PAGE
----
Upper Twp hires Superintendent while Ocean City, NJ has Interim
While the Upper Township School District will have a Superintendent in place for the 2023-24 School Year, their neighbors in Ocean City have their second Interim Superintendent since 2021 entering the upcoming school year.
There is an incredible contrast of situations between how these two openings have been handled by everyone involved. Upper Township has Superintendent Vincent Palmieri in place for 20 years until he submitted his letter of resignation in November of 2022. Even Palmieri has remained employed in another capacity in the Upper Township School District, the Interim Superintendent job was held by Chris Kobik was held for the remainder of the 2022-23 School Year. The Upper Township Board of Education voted to hire Allison Pessolano as the next Full-Time Superintendent starting with the 2023-24 School Year and she is under contract through 2026. Pessolano attended Upper Township Schools through Eighth Grade and her family has lived in the area for decades. So this is a homecoming for the former Middle School Math Teacher who worked her way up the ladder to become Principal at Woodstown Middle School for six years and later Acting Superintendent before taking the Upper Township job.
The situation for the Ocean City School District Superintendent position is a real disparity compared to Upper Township. The top position in the island community school district, whose High School is attended by many families from Sea Isle City and Upper Township for decades, use to have stability when the job was held by Dr. Kathleen Taylor for over a decade. Dr. Taylor choose to retire at the end of the 2020-21 School Year and the Board of Education hired Dr. Thomas Baruffi to hold the job on an interim basis while the district searched for a new full-time Superintendent. Baruffi held the position for the 2021-22 School Year and the district hired Dr. Matthew Friedman to take on the job starting with the 2022-23 School Year. But halfway through the school year, Friedman was secretly job hunting and announced in March of this year he was leaving Ocean City to take a similar job with the Quakertown, Pennsylvania Community School District. Friedman is from Downingtown, Pennsylvania so the job with Quakertown was closer to home for him than family-friendly Jersey Shore town.
With Friedman leaving the district, the Ocean City Board of Education hired Dr. Scott McCartney to be the Interim Superintendent for the first half of the school year while the search continues for the next full-time Superintendent. This scenario means that with the expectation of a new Superintendent starting the job in January 2024, the Ocean City School District will have employed five different people to serve in the role of Superintendent since 2020. Also, that means four different people will potentially make six-figure salaries paid for by the School District in the last four school years, and a fifth individual (McCartney) is projected to make around $33,000 for a job that is technically a temporary position lasting 6 months.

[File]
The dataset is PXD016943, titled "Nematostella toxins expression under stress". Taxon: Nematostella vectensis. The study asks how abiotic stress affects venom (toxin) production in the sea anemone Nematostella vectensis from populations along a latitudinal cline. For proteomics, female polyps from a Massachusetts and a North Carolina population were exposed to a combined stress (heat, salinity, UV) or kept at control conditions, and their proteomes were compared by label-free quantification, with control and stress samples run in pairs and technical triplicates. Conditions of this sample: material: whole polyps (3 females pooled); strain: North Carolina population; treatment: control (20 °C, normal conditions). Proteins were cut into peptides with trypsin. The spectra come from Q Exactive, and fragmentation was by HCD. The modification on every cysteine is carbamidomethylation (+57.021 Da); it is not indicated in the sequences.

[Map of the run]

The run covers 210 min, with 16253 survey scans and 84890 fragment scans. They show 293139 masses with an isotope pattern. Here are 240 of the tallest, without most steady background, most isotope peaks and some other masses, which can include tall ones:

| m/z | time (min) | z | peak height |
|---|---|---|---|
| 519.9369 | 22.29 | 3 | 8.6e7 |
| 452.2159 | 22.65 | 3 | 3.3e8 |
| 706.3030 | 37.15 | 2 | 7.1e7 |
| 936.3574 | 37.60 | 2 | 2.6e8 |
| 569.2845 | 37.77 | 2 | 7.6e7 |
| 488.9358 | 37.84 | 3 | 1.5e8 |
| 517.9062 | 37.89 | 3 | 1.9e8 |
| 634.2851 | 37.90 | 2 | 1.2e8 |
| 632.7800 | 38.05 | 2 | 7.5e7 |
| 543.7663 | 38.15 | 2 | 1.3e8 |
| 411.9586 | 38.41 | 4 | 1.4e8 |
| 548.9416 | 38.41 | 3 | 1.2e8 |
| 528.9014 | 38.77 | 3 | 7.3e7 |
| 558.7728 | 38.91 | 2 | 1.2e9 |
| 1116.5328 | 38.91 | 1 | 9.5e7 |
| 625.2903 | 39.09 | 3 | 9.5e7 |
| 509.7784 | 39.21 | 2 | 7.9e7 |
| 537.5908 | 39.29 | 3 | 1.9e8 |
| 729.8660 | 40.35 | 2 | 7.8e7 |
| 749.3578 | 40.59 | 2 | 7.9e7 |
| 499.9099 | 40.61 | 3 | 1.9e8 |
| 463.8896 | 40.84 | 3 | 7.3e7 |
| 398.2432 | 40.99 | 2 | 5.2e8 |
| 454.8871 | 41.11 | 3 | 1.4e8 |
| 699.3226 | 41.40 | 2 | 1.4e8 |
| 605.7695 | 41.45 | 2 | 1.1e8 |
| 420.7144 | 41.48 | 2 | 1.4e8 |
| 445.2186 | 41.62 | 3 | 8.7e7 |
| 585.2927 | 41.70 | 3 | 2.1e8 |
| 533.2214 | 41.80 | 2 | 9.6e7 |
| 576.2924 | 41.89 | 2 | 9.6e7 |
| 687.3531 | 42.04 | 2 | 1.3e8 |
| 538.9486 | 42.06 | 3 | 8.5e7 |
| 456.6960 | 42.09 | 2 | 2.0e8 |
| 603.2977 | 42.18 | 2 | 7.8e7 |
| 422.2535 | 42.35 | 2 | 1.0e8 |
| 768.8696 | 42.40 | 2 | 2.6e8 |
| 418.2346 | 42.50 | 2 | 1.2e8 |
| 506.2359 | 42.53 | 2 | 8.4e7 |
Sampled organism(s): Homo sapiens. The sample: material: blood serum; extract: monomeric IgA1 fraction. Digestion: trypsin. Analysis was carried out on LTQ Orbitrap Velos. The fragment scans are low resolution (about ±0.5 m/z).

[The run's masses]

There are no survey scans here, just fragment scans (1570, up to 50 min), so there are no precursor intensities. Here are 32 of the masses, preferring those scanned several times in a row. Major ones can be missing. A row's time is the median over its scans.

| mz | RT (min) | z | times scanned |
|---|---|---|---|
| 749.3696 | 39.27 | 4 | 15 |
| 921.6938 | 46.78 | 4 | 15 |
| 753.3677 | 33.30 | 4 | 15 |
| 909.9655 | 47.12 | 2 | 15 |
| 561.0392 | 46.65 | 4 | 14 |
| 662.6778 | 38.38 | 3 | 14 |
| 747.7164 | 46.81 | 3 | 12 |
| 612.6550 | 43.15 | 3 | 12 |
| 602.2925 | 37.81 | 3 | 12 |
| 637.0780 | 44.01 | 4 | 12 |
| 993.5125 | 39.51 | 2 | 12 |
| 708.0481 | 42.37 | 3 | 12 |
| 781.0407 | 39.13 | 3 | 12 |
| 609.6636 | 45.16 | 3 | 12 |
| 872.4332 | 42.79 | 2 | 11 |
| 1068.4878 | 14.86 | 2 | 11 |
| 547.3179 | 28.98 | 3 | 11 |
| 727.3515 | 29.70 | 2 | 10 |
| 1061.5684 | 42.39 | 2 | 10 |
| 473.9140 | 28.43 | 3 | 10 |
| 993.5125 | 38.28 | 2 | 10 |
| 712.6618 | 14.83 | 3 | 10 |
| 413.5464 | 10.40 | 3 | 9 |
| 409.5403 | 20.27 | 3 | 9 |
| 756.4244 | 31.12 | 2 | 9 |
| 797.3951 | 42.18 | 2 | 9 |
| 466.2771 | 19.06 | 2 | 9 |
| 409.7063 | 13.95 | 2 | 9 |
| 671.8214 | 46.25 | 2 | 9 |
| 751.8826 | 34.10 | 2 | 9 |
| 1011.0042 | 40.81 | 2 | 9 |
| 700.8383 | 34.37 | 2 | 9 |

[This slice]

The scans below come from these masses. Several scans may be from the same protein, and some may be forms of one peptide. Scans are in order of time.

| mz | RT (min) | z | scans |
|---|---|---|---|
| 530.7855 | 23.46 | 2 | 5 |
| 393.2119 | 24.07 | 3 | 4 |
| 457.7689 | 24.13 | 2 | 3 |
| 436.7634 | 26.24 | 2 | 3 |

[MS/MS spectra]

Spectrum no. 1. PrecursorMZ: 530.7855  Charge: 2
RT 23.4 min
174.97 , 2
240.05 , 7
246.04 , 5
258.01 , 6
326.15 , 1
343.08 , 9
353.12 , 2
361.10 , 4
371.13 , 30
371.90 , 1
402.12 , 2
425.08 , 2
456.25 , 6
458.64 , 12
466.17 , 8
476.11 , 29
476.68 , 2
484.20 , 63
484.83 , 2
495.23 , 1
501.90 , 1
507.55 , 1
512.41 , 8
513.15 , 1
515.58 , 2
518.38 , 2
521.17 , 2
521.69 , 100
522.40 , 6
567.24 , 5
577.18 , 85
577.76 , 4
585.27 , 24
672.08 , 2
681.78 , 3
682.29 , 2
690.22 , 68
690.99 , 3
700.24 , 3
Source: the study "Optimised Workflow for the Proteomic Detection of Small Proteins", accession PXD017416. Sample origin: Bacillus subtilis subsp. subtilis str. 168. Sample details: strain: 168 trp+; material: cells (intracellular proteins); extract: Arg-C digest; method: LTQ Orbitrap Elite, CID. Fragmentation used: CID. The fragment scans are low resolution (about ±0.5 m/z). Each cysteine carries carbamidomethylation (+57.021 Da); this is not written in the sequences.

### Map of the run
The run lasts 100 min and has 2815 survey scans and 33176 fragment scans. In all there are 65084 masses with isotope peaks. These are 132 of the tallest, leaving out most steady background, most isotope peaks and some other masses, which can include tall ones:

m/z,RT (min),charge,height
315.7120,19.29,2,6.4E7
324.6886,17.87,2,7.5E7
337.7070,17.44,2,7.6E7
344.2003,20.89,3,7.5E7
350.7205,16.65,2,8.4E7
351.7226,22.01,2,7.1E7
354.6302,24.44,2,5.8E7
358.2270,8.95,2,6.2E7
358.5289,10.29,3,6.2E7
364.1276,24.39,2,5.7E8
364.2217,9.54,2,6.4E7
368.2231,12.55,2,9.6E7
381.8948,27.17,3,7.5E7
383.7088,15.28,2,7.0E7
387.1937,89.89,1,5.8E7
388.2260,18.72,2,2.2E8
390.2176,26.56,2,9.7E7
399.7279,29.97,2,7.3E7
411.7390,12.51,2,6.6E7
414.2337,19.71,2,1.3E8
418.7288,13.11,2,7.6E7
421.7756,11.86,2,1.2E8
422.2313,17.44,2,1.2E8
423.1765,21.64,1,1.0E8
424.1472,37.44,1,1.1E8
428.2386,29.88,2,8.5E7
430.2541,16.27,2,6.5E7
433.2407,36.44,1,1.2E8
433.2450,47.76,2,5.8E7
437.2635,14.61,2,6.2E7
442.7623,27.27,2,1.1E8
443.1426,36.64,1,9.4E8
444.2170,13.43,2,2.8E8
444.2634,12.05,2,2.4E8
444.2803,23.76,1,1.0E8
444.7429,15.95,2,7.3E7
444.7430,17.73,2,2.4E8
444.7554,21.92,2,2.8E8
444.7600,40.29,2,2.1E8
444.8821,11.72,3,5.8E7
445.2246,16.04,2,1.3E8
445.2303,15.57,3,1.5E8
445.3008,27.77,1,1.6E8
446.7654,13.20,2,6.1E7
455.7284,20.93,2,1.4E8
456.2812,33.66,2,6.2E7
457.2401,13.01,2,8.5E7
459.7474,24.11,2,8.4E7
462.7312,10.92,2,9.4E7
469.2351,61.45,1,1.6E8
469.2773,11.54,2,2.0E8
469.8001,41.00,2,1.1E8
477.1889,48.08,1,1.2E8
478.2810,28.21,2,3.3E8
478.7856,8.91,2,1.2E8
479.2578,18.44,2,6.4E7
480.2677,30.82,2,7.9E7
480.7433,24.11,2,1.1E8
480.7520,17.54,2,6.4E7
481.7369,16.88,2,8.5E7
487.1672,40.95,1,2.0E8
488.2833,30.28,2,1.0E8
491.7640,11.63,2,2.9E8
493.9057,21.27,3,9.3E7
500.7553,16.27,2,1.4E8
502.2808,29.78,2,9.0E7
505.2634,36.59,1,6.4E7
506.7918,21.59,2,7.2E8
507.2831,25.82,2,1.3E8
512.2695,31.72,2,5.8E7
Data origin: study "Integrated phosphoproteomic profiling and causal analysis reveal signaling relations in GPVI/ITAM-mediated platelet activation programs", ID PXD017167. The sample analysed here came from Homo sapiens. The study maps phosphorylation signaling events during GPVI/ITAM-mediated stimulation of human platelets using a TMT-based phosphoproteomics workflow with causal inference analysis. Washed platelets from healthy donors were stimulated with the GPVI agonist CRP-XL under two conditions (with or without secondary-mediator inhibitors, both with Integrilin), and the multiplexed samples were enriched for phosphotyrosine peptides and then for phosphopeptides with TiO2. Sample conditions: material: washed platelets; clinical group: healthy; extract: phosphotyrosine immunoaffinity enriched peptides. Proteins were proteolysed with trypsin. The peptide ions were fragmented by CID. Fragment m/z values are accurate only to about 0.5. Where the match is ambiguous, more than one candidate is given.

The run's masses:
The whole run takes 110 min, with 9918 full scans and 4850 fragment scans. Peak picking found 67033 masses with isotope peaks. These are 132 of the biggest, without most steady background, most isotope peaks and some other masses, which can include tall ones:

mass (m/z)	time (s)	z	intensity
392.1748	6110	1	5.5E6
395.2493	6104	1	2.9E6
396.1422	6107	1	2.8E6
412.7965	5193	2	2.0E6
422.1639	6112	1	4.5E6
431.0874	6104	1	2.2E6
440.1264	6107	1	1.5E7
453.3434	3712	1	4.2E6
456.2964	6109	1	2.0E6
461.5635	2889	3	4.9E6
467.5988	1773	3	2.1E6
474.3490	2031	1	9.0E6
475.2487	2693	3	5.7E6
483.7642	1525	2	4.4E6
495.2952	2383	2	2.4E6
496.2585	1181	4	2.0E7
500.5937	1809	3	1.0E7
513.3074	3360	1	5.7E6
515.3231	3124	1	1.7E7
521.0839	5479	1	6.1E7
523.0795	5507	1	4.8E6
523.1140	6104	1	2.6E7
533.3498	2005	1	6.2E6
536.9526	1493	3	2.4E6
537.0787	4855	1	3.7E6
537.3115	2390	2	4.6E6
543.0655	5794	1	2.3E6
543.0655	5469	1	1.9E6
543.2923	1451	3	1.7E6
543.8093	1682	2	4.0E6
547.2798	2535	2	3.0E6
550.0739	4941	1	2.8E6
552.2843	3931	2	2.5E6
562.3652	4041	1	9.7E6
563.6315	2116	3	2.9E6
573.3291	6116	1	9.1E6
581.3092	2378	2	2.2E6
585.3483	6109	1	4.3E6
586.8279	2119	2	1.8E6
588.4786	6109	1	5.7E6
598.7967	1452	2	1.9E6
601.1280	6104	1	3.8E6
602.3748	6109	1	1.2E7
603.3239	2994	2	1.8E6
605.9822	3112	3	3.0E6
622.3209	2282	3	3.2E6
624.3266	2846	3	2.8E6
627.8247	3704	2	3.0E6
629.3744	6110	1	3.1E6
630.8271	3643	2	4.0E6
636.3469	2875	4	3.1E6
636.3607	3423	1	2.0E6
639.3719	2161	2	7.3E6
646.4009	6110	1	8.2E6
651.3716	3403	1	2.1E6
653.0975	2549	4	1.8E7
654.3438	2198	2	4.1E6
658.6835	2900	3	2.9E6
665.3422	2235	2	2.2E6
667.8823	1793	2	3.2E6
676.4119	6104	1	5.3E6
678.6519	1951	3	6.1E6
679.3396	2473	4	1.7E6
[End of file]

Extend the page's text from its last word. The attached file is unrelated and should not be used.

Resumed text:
Seems like the Ocean City Board of Education could learn from the Upper Township School District in how they should conduct the transition from old to new full-time Superintendents. While Upper Township hired someone with local ties in the hopes of having that person stay in the job for years to come like their predecessor, Ocean City hired someone with no real connections to the area or school district and it backfired on them. Now the OC Board of Education is being accused of enabling administrators to "double-dip" and not having a transparent hiring process.
There are a lot of parents and taxpayers who have to be wondering what is going on with the Ocean City School District. Along with the almost 200 School Choice slots for Ocean City High School, there are around 900 families that send kids to the High School next to the boardwalk and this bungled situation does not help instill any confidence that the Ocean City Board of Education has the best interests of the community's children in mind with the handling of the Superintendent hiring process.